Jammu, Prime Minister Narendra Modi on Friday said the nation’s heritage is common to all and it cannot be divided based on political affiliations.
He was speaking here at the birth centenary of late Congress leader Girdhari Lal Dogra, who was Finance Minister Arun Jaitley’s father-in-law.
“The heritage of the country is common to all of us and it cannot be divided into compartments because of political considerations,” Modi said, paying his tributes.
He said the late leader worked for the country, irrespective of which political party of ideology he adhered to.
In a lighter vein, Modi said the Congress leader must have had a great understanding of human beings and “that is why he chose a son-in-law like Arun Jaitley”.
He said that despite being the son-in-law of the late Congress leader, Jaitley held on to his own political beliefs and never used his father-in-law’s clout.
“Otherwise we all know what embarrassment sons-in-law have become for their in-laws nowadays,” said Modi, taking a dig at Congress president Sonia Gandhi’s son-in-law Robert Vadra. He didn’t name Robert Vadra.
Modi also greeted Muslims on the eve of Eid. He then left for New Delhi.
The Trump administration announced Wednesday it will restrict visas for Cambodians “undermining democracy” in the Southeast Asian nation following the dissolution of the main opposition party and a crackdown on independent media.
The State Department said it was a direct response to “anti-democratic actions” by the Cambodian government but did not disclose which individuals would be affected. It said visa records are confidential under U.S. law.
Spokeswoman Heather Nauert called on the Cambodian government to reinstate the opposition Cambodia National Rescue Party, which was dissolved by Supreme Court order last month, and free its leader Kem Sokha, imprisoned since September. She also urged Cambodia to allow civil society and media to operate freely.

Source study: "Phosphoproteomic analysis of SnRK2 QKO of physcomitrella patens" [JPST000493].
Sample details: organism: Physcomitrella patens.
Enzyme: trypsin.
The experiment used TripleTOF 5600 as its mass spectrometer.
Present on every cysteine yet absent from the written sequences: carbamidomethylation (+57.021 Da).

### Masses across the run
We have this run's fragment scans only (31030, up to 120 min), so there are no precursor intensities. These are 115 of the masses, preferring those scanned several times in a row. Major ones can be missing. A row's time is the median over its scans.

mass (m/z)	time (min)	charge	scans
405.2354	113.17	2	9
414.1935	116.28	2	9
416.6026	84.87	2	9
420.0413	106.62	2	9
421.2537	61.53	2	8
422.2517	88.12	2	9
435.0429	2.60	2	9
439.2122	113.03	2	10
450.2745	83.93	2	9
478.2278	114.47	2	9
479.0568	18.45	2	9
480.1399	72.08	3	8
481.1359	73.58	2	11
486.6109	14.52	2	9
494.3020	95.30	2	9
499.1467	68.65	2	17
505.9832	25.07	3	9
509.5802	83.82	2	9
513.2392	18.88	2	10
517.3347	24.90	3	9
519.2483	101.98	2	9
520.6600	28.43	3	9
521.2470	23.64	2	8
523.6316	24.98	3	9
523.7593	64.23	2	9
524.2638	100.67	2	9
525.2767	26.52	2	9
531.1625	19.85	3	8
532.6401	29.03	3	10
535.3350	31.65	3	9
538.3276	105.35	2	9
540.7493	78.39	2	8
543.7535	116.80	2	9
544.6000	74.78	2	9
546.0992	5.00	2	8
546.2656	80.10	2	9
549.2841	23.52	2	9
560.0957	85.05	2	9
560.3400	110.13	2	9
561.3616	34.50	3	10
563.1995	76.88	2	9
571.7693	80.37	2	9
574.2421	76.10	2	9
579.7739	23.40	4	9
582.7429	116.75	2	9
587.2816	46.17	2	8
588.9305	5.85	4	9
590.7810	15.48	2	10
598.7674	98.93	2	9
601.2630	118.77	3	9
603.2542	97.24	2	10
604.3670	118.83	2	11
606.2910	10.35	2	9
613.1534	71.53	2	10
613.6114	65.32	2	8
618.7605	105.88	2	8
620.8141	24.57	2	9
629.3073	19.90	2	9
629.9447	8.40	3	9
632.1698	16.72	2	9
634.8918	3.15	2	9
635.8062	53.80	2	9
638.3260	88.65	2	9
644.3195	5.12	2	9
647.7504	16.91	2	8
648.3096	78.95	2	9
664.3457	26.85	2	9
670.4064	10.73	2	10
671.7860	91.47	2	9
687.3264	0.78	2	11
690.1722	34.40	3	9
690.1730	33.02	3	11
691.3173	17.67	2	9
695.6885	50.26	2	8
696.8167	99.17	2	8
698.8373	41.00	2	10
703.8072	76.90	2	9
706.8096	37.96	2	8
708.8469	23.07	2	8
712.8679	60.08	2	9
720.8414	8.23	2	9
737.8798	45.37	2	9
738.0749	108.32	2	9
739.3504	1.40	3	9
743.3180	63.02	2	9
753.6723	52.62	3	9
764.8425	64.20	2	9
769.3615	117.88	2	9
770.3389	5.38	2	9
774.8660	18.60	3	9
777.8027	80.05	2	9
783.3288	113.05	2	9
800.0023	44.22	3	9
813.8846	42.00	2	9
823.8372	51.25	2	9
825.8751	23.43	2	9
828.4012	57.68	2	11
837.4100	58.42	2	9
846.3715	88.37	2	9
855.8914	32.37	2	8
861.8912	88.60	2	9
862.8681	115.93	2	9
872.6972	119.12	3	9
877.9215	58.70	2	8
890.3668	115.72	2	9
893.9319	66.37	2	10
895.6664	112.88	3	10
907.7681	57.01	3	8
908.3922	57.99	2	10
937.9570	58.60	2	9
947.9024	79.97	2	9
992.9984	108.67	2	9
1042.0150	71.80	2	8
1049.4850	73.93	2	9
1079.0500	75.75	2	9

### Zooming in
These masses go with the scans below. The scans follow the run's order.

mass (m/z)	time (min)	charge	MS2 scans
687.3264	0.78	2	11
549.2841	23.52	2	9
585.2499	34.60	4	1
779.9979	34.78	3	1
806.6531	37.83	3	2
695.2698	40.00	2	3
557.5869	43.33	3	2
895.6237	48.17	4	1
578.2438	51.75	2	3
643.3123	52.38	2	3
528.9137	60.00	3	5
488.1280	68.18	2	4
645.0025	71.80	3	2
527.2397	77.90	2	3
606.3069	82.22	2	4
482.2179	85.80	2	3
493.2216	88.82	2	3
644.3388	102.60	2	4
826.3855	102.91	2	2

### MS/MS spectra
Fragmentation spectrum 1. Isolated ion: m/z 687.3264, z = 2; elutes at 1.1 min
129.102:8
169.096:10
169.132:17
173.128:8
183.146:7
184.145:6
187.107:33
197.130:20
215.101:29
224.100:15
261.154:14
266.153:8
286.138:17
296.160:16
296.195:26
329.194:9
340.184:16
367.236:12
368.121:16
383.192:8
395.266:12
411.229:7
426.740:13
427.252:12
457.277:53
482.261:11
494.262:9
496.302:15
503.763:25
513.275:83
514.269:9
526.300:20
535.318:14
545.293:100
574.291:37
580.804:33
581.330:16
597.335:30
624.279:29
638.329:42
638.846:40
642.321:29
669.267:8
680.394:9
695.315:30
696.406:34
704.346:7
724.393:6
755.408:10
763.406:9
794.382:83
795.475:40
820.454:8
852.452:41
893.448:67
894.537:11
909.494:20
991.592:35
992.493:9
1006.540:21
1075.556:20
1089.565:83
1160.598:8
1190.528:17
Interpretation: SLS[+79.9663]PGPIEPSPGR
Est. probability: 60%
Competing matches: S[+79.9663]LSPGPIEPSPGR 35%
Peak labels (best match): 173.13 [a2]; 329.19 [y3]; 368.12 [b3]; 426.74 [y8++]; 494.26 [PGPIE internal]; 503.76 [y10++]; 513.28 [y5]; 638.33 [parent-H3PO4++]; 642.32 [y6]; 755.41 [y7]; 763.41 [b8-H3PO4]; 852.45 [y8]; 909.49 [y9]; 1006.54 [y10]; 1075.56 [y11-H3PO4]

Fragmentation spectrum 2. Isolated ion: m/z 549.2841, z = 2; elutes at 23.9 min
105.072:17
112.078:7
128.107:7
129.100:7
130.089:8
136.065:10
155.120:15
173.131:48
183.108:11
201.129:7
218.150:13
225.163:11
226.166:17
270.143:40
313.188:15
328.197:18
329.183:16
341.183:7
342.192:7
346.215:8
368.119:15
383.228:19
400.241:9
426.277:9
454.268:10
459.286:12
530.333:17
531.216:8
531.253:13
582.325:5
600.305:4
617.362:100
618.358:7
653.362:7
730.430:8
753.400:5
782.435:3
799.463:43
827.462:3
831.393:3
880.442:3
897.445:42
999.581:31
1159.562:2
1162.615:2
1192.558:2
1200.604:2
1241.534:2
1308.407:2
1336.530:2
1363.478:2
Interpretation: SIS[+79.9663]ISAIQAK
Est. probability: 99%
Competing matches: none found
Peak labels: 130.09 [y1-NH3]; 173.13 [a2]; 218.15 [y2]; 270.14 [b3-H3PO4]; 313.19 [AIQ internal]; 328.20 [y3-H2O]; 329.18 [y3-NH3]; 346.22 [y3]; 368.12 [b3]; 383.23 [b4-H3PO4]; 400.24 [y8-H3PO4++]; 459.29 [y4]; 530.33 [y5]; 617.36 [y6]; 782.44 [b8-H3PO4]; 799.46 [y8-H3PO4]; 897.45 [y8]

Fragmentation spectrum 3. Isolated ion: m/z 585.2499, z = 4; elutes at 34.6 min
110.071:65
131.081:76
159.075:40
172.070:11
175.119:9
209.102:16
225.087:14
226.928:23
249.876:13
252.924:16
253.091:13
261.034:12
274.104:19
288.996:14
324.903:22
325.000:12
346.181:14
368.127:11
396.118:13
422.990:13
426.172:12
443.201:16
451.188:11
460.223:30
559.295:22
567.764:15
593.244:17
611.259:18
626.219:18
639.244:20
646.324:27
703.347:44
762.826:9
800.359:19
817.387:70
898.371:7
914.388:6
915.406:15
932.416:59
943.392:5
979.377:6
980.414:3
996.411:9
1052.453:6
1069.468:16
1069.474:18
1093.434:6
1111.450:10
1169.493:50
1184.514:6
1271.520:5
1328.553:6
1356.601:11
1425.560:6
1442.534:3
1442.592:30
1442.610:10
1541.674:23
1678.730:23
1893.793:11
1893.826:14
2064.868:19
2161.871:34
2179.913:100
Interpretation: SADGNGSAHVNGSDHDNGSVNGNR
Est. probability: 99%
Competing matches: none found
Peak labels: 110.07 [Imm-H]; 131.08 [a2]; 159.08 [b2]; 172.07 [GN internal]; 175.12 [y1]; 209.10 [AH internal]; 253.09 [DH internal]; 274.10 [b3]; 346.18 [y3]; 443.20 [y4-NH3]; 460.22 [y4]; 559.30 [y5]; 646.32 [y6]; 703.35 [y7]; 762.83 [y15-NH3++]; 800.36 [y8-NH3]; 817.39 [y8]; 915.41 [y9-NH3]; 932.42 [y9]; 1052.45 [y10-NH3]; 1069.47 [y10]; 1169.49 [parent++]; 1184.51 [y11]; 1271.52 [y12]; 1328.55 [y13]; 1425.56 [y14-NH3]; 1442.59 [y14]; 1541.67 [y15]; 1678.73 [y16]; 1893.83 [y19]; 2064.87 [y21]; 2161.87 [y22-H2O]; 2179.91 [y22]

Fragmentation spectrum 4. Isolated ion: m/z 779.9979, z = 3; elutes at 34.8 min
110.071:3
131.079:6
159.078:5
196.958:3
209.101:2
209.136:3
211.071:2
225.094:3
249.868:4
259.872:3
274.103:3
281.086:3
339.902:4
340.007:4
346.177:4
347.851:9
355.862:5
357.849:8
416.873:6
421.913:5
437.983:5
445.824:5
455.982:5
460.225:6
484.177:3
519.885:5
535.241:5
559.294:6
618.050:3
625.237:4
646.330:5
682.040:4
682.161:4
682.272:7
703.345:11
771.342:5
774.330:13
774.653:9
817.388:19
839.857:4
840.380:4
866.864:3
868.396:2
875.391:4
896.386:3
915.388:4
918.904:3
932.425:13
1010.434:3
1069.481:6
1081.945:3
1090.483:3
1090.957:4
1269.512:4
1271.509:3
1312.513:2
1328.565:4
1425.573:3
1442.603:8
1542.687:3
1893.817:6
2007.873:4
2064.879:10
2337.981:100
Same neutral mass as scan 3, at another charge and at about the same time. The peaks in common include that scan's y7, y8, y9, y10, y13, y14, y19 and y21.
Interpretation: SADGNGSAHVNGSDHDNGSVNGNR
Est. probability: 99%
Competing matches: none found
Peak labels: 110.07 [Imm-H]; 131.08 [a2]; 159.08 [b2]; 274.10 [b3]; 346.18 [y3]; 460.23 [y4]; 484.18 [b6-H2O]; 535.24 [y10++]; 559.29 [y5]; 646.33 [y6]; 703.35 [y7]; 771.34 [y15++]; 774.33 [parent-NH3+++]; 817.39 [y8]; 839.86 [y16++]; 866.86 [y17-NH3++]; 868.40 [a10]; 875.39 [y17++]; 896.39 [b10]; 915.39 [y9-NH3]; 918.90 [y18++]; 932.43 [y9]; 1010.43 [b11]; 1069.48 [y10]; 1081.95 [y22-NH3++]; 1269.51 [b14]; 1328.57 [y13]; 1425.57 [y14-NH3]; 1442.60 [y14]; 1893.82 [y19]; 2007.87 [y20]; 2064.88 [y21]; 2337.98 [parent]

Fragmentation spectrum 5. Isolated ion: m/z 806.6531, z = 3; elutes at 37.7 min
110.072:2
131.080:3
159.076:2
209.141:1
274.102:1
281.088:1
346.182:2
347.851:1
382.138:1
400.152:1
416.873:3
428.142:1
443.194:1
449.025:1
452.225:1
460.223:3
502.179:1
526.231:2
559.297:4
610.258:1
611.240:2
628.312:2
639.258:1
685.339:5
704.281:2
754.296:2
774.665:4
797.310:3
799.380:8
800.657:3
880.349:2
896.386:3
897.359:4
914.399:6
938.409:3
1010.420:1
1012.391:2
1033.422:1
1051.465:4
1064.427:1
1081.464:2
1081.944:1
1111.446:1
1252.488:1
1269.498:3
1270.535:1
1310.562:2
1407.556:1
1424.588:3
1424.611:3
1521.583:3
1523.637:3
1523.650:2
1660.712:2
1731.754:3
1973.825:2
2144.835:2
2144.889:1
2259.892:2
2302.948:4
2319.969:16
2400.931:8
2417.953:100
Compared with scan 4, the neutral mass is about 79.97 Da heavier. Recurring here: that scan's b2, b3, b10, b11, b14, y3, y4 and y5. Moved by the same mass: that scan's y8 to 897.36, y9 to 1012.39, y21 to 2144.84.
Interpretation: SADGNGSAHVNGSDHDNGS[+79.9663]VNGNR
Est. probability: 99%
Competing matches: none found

Prime Minister Hun Sen, who has held power for more than three decades, has sought to neutralize political opponents and silence critics ahead of national elections next year. Kem Sokha has been charged with trying to topple the government with U.S. support, which Washington has said is a baseless accusation.
Nauert said Cambodia’s actions run counter to the Paris Peace Agreements of 1991. The United States and 18 other governments signed the accords, which ushered in democracy after the genocidal rule of the Khmer Rouge regime in the late 1970s, then occupation by Vietnam and civil war.
Secretary of State Rex Tillerson will restrict entry into the United States of “those individuals involved in undermining democracy in Cambodia,” Nauert said in a statement, adding that in certain circumstances, family members of those individuals will also be subject to visa restrictions. The department cited a provision of U.S. immigration law under which individuals can be denied entry if the secretary determines it would have “adverse foreign policy consequences.”
The White House has already terminated U.S. support of Cambodia’s national election committee, saying last month that the July 2018 vote “will not be legitimate, free or fair.”
“We will continue to monitor the situation and take additional steps as necessary, while maintaining our close and enduring ties with the people of Cambodia,” Nauert said.